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I have not had to cross that bridge with my son yet, but I was tested for gifted and talented when I was a kid. I blew the test on purpose because it would have meant that my school experience was: extra classes after school, summer school, and lots of extra home work which seemed like a punishment! I just wanted to play with my friends after school and be normal. My husband was labeled G&T when he was a kid. He loved the extra classes and didn't mind the extra work. So - is it good? I think it depends on the kid.
My plan with my own child is encouraging him to get involved with activities he is interested in and wants to do.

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Hi D.,

At my twins' school, we don't refer it to the "gifted" kids. My twins are in an enrichment classroom for 45 minutes daily. (3 or 4 kids from each of the 3rd grade rooms, simply get up and go see their "TDP" teacher for that time.)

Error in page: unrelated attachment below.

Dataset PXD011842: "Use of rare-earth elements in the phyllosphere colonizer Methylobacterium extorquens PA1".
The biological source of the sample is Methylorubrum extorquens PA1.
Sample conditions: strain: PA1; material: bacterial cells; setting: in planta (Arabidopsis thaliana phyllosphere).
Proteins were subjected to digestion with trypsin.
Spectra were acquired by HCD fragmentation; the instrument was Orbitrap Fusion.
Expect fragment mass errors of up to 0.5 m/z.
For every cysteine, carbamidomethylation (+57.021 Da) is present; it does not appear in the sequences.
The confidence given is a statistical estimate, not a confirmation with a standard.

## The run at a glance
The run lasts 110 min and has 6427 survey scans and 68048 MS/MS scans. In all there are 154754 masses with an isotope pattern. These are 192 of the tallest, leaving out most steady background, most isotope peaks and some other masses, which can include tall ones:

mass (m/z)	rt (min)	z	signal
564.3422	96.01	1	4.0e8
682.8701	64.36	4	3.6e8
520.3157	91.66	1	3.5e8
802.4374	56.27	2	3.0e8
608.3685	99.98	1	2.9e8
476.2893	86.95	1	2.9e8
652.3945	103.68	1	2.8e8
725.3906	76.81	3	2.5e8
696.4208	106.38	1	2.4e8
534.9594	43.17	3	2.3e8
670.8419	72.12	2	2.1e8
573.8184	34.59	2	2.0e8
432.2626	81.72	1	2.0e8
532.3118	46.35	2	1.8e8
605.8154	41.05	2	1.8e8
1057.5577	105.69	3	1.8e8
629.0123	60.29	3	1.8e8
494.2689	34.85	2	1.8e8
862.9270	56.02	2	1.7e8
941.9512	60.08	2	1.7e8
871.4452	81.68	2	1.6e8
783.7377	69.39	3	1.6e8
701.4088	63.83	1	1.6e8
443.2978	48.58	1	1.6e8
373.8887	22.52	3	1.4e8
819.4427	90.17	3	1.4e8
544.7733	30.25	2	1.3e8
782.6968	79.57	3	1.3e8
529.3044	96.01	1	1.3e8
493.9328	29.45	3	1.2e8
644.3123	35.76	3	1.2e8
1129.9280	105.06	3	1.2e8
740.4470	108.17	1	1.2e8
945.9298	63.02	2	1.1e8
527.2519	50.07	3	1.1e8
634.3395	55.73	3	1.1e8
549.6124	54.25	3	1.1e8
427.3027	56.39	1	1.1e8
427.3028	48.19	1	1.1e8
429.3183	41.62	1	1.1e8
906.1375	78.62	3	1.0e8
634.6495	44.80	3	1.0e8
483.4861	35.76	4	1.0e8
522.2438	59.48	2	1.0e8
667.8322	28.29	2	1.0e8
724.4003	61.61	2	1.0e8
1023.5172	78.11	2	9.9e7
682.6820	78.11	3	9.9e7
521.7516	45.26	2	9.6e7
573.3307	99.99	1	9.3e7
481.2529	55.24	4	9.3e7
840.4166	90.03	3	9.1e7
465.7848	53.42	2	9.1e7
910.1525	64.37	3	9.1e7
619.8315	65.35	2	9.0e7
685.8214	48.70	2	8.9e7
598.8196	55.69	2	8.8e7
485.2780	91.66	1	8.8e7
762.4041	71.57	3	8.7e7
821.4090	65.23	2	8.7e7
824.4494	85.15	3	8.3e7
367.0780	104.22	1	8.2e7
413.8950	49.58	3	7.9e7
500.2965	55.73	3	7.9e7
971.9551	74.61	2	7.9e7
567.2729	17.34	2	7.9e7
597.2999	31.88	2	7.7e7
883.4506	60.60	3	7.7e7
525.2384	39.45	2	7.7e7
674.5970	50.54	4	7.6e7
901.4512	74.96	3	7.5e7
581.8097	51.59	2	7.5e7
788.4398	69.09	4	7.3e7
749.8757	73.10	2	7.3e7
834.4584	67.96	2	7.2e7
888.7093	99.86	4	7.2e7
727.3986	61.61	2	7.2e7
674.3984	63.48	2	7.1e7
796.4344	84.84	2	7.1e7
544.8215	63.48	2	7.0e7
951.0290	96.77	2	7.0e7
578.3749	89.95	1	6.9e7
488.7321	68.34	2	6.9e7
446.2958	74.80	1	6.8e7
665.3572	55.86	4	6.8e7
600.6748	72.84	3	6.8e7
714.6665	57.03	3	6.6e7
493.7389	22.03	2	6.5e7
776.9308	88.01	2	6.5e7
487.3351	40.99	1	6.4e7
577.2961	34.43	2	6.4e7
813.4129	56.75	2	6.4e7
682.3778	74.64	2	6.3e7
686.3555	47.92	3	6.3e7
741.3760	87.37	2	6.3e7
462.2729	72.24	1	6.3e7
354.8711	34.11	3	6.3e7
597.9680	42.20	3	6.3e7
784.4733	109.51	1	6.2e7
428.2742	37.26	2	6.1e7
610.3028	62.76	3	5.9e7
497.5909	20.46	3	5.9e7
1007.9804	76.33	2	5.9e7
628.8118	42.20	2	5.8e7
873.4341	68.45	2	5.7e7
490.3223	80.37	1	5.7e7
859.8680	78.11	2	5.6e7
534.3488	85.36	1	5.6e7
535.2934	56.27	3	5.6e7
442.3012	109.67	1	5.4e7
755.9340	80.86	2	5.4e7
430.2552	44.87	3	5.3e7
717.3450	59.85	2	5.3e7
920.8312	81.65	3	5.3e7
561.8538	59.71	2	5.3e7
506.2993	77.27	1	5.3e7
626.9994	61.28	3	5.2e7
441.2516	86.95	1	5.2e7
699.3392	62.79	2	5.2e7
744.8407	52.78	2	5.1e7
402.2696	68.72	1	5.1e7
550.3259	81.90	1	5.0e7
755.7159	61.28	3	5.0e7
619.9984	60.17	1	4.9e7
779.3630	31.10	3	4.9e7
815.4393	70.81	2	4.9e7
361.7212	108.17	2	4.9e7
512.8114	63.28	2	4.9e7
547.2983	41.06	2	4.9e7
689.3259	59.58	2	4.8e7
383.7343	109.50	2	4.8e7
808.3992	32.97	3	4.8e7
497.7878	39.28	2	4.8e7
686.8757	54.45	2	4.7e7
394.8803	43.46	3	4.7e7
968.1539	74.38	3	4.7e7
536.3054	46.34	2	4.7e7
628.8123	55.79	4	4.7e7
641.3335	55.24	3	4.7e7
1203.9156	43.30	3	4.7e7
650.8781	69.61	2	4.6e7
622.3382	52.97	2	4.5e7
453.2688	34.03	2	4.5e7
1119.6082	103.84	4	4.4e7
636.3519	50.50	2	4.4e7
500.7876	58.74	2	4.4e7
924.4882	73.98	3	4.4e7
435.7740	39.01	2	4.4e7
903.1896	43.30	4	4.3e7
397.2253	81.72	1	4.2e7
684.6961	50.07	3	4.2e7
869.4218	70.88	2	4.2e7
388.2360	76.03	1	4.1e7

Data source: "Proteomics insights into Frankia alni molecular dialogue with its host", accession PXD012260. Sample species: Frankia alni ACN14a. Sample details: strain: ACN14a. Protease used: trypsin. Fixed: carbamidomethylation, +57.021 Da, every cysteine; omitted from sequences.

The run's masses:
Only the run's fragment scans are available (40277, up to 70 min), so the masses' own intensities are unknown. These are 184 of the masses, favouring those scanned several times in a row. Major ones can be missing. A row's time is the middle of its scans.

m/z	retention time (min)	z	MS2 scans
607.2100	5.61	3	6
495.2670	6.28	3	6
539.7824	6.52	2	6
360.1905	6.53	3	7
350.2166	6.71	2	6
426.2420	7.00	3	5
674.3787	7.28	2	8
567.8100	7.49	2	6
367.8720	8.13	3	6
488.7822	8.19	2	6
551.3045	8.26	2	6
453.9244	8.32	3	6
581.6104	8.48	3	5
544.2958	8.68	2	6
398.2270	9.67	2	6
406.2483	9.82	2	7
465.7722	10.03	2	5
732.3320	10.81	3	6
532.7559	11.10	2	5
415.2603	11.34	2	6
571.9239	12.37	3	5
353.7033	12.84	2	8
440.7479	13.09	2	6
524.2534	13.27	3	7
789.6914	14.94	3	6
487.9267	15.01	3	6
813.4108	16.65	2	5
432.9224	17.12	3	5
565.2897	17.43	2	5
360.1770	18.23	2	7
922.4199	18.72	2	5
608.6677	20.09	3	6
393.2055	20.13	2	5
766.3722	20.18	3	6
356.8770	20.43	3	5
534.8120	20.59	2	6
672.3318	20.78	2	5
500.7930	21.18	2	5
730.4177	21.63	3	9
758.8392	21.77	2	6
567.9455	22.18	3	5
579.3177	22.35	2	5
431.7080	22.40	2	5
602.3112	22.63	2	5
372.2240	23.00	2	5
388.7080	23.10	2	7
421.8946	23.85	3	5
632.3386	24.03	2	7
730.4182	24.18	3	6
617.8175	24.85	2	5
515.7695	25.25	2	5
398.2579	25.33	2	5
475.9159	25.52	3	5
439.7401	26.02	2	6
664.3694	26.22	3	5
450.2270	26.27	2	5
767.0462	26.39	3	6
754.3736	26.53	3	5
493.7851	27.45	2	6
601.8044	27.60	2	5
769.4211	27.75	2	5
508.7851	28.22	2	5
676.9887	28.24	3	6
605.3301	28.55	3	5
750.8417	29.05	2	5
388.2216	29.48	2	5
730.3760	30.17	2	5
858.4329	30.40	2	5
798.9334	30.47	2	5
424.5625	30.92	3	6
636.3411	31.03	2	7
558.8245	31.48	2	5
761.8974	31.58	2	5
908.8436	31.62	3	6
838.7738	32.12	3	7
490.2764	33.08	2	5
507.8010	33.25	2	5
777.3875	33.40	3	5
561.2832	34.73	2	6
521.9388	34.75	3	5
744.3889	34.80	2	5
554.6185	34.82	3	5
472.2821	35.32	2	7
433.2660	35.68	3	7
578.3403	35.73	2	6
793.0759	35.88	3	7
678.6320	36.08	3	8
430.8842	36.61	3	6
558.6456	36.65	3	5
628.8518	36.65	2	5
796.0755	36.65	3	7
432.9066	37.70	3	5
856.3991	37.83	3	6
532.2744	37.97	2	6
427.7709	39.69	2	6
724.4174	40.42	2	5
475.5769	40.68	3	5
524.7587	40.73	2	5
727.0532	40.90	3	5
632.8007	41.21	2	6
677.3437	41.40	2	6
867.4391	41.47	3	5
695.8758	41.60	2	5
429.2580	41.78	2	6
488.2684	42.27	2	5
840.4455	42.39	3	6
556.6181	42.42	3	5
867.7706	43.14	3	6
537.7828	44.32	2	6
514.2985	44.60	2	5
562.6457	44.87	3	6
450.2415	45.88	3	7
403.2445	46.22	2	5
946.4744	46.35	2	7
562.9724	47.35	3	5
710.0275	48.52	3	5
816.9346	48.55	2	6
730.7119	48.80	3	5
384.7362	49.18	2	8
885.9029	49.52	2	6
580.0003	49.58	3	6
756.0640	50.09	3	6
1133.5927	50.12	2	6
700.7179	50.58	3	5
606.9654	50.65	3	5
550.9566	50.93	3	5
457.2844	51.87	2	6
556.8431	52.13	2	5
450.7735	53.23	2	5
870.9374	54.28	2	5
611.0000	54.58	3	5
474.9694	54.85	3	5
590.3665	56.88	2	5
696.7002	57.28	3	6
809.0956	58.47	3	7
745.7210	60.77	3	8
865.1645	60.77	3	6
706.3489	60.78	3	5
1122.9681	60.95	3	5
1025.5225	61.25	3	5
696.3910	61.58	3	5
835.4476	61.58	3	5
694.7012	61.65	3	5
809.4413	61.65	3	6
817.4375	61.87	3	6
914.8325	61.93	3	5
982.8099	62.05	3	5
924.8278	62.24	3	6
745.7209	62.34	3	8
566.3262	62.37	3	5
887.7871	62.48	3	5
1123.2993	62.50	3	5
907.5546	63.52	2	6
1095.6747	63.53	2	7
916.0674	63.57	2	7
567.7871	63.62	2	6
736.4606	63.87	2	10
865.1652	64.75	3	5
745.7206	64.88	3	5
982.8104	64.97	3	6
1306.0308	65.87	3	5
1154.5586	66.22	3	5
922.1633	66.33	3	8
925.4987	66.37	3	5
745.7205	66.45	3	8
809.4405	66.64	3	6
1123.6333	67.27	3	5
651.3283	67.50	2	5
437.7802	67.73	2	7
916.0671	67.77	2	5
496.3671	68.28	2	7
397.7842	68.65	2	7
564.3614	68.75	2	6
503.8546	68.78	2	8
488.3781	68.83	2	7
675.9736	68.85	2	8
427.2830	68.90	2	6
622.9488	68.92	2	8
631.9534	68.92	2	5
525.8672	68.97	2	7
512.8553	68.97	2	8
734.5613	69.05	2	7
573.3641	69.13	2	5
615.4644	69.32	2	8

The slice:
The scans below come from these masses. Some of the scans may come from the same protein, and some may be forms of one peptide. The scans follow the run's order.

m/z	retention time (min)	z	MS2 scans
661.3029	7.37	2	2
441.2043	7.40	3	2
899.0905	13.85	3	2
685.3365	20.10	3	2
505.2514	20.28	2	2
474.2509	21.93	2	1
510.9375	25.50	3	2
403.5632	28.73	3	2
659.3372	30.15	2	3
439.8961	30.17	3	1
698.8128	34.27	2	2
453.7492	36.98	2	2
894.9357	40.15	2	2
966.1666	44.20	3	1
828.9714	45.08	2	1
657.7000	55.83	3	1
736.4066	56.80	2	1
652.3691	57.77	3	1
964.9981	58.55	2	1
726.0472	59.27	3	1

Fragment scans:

TDP stands for Talent and Development Program. I like that the other kids don't know what it stands for, they just know it's time for a few kids to leave to go see their TDP teacher. I like that the other kids don't know that TDP stands for something because I wouldn't want them to think that they are not talented. I think to use the word gifted is a way of saying..." Hey... these kids are better than you because they are gifted." I never use the word gifted nor have I told anyone except the strangers on Mamapedia, my parents and inlaws that they are in TDP. (Oh and a cousin and my best friend because it came up in conversation since their children are very bright.)

I also don't like the bumper stickers that say "My kid is an honor student at ____________ school." I am pretty sure by the way things are going that my twins will be on the honor roll, when they start doing that in middle school. Moms that feel differently do not need to PM me that you are proud of your child and that's why you display the bumper sticker. (I know that's your choice. I am just sharing my opinion.) I am proud of my children but I don't go telling others about their high scores and about getting all A's to my friends. Now if a parent seems to be prying, I will say, "Oh they did very well on __________________ and I am so proud of them."